College roommates, high school friends and dorm life
It’s tempting to room with a best friend from high school. There’s no anxious waiting period to discover who the roommate is, no awkward first meeting or weirdness of living with a stranger. It would sound good to any parent too. But college students say it’s a lousy idea. Here are four reasons why:
- There’s little incentive to get out there and meet new people when you’ve got a buddy in your room. “You just bond together and you don’t meet new people,” says one San Jose State sophomore in the book How to Survive Your Freshman Year by Hundreds of Heads. The thought is echoed by a DePaul University junior in Harlan Cohen’s “The Naked Roommate”: “It was way too easy to stay inside and do nothing… Honestly, I do feel like I missed out.”
- Roommates expand one’s interests. “Live with a new person,” the San Jose State student said, “she’ll introduce you to a whole bunch of other aspects of life.” Your child will meet his roommate’s new friends and classmates, and be exposed to new ideas, hobbies and passions. Sticking with a high school friend means a continuation of high school interests, not college growth.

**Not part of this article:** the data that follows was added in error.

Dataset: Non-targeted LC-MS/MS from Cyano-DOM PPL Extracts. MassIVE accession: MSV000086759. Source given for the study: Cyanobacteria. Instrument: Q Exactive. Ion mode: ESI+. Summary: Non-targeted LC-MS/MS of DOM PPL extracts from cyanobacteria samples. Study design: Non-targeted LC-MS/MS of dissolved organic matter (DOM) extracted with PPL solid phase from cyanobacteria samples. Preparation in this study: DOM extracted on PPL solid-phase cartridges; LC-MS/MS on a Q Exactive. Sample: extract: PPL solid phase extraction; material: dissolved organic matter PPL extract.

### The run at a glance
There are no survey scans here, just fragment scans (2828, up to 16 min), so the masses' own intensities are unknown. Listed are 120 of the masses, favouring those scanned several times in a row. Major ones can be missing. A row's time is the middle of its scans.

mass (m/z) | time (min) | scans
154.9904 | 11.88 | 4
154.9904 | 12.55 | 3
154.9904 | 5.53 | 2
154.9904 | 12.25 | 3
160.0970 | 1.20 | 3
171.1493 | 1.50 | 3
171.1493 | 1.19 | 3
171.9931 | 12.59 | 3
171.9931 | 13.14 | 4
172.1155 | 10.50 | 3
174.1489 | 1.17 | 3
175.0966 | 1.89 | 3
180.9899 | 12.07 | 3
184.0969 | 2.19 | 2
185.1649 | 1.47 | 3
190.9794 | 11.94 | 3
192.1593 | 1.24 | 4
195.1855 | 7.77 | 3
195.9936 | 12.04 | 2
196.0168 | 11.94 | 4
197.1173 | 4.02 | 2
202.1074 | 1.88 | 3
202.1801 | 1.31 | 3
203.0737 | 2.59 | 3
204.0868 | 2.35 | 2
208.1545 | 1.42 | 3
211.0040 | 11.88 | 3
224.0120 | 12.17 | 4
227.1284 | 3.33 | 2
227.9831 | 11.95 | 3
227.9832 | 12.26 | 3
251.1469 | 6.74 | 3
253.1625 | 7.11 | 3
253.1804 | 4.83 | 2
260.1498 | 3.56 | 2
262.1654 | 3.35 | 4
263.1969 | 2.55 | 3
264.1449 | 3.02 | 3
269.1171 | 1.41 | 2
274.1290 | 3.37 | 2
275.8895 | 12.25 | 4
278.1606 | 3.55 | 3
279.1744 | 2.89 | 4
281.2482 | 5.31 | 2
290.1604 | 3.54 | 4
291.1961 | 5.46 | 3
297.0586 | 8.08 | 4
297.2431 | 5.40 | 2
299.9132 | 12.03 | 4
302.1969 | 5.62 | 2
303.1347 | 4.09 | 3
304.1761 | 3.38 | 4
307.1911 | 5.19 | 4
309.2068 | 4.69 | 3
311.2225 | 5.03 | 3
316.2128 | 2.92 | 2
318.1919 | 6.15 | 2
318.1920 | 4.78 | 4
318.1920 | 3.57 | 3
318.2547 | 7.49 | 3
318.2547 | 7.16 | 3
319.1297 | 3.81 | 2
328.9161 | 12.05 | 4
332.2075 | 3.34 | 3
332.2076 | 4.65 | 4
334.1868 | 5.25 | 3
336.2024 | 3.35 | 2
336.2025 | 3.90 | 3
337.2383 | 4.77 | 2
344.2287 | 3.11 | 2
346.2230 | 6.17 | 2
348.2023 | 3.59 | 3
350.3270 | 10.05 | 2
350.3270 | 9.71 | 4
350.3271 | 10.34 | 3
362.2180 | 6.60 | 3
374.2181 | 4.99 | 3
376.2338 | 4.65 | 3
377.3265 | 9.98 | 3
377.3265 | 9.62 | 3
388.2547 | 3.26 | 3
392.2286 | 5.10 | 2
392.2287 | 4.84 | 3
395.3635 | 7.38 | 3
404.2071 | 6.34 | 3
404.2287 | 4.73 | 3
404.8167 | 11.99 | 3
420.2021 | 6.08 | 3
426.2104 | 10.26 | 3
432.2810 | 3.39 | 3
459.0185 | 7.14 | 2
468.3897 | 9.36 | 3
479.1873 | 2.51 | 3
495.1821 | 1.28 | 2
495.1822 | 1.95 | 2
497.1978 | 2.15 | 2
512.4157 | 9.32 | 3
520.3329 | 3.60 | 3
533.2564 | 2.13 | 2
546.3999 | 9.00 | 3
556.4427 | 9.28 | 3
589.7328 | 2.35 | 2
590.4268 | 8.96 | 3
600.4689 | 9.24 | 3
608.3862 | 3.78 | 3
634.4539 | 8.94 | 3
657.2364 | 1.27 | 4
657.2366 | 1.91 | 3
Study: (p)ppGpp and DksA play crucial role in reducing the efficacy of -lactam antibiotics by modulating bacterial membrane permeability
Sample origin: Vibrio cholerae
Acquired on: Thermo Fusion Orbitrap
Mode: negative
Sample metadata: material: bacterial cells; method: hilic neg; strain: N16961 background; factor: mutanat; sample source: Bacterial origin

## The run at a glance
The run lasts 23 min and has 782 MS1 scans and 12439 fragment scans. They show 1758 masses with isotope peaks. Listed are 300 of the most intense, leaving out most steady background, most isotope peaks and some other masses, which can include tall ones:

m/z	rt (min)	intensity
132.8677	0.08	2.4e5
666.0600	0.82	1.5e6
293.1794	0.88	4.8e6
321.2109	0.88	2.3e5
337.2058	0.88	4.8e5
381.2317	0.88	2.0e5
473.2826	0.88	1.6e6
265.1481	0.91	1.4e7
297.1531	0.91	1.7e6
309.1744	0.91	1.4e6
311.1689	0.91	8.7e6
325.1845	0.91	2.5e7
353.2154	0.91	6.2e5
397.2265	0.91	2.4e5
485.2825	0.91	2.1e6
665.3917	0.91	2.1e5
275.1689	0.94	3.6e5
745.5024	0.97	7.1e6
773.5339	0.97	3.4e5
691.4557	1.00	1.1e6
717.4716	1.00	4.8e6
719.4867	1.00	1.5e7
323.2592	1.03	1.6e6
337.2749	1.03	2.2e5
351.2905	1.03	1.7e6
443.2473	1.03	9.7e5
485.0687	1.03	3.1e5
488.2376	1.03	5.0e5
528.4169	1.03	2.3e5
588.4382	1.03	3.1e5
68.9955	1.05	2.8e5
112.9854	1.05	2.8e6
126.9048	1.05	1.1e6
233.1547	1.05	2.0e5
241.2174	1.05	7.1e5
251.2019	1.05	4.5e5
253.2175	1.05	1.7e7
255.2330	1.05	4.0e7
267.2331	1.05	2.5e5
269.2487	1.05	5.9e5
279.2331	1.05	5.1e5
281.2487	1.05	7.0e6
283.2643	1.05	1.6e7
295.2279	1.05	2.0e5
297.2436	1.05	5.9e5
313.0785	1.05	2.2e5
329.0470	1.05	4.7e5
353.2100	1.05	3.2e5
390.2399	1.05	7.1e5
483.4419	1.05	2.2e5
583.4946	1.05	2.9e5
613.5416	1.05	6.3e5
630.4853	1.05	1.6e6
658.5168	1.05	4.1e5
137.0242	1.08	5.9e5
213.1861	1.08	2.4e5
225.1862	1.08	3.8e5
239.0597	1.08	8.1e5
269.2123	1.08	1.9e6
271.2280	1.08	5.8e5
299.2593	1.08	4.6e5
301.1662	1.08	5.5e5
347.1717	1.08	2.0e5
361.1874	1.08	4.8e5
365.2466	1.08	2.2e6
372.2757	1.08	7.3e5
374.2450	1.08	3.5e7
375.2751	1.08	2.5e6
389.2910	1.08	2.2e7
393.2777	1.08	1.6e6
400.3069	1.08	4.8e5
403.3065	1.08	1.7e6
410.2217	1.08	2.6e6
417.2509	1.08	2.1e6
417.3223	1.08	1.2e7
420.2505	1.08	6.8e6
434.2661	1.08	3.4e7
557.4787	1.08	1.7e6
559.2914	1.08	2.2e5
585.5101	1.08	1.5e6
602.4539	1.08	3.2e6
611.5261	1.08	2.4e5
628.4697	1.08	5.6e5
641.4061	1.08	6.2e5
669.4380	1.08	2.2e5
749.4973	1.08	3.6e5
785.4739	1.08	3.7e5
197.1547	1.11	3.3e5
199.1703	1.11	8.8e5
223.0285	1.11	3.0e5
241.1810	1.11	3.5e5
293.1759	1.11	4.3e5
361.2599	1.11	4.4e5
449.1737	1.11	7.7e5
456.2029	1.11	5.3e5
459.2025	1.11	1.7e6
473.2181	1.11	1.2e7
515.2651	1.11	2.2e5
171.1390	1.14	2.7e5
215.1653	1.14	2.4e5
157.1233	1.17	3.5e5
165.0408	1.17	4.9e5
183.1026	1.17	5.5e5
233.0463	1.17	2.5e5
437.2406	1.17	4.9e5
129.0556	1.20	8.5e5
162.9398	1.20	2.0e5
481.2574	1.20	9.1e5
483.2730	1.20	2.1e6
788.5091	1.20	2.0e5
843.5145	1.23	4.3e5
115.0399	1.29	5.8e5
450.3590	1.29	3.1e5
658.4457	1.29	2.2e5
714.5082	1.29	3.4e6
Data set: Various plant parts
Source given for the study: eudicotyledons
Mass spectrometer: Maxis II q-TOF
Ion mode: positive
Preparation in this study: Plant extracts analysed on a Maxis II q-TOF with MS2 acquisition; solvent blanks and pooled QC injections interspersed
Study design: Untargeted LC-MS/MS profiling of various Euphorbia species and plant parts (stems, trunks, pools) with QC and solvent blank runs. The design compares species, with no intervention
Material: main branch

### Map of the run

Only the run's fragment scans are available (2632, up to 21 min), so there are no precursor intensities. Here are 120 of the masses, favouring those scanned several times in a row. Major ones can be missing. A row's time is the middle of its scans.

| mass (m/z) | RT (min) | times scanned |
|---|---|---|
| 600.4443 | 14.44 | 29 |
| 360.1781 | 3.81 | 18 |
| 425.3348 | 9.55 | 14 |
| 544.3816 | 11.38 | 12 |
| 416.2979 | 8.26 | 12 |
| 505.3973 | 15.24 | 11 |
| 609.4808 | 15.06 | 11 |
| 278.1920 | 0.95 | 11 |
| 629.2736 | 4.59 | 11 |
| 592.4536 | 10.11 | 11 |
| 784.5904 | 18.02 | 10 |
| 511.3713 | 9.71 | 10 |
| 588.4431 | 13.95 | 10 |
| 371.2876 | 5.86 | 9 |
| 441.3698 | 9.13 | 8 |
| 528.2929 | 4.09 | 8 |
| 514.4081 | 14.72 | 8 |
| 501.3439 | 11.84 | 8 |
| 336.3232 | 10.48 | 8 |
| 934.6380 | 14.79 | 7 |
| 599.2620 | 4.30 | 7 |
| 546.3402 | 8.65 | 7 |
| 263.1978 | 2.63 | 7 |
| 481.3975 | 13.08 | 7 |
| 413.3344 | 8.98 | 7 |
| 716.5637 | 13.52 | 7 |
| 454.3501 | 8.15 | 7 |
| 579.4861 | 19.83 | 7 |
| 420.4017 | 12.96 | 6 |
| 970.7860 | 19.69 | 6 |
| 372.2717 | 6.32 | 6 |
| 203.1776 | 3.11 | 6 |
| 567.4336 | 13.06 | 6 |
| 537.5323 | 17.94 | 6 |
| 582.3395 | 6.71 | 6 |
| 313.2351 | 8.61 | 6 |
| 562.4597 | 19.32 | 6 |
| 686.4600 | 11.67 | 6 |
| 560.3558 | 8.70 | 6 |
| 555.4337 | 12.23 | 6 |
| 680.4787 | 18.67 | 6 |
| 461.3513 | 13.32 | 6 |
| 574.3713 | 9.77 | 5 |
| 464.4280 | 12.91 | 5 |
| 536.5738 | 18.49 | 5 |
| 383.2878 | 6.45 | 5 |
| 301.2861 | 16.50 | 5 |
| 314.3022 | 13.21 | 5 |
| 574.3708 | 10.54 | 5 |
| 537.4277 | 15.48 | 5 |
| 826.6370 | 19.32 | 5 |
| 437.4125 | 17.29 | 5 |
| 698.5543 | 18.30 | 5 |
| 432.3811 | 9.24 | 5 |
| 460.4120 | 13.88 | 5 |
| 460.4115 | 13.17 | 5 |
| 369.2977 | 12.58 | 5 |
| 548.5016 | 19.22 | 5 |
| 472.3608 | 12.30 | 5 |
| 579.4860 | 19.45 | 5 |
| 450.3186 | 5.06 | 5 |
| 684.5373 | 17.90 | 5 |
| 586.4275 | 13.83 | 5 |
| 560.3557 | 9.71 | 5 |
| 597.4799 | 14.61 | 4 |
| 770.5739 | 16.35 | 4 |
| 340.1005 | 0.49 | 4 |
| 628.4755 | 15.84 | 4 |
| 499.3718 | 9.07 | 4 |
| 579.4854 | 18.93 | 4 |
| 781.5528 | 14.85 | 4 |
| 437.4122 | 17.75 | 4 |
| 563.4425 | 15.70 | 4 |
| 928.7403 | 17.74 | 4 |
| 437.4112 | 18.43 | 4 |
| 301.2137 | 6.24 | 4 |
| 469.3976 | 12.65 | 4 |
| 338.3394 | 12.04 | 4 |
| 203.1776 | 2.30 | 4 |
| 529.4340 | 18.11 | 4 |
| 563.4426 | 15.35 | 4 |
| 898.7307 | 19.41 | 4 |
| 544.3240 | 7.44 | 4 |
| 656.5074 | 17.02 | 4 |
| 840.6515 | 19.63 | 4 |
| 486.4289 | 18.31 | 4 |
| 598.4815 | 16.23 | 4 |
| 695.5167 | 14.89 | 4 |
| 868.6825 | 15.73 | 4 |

- Roommates force students to adapt. They learn to live, communicate, compromise and resolve conflict with new people, says Cohen. Room with a childhood friend, and that process doesn’t happen.
And finally, it risks the friendship. High school buddies don’t always make the effort to get along, says Cohen, they became complacent about cleaning, respecting space and personal possessions, and adhering to rules. “If you live with your best friend and hate it, you’ll lose a best friend,” says Cohen. “If you live with a stranger and hate it – not a loss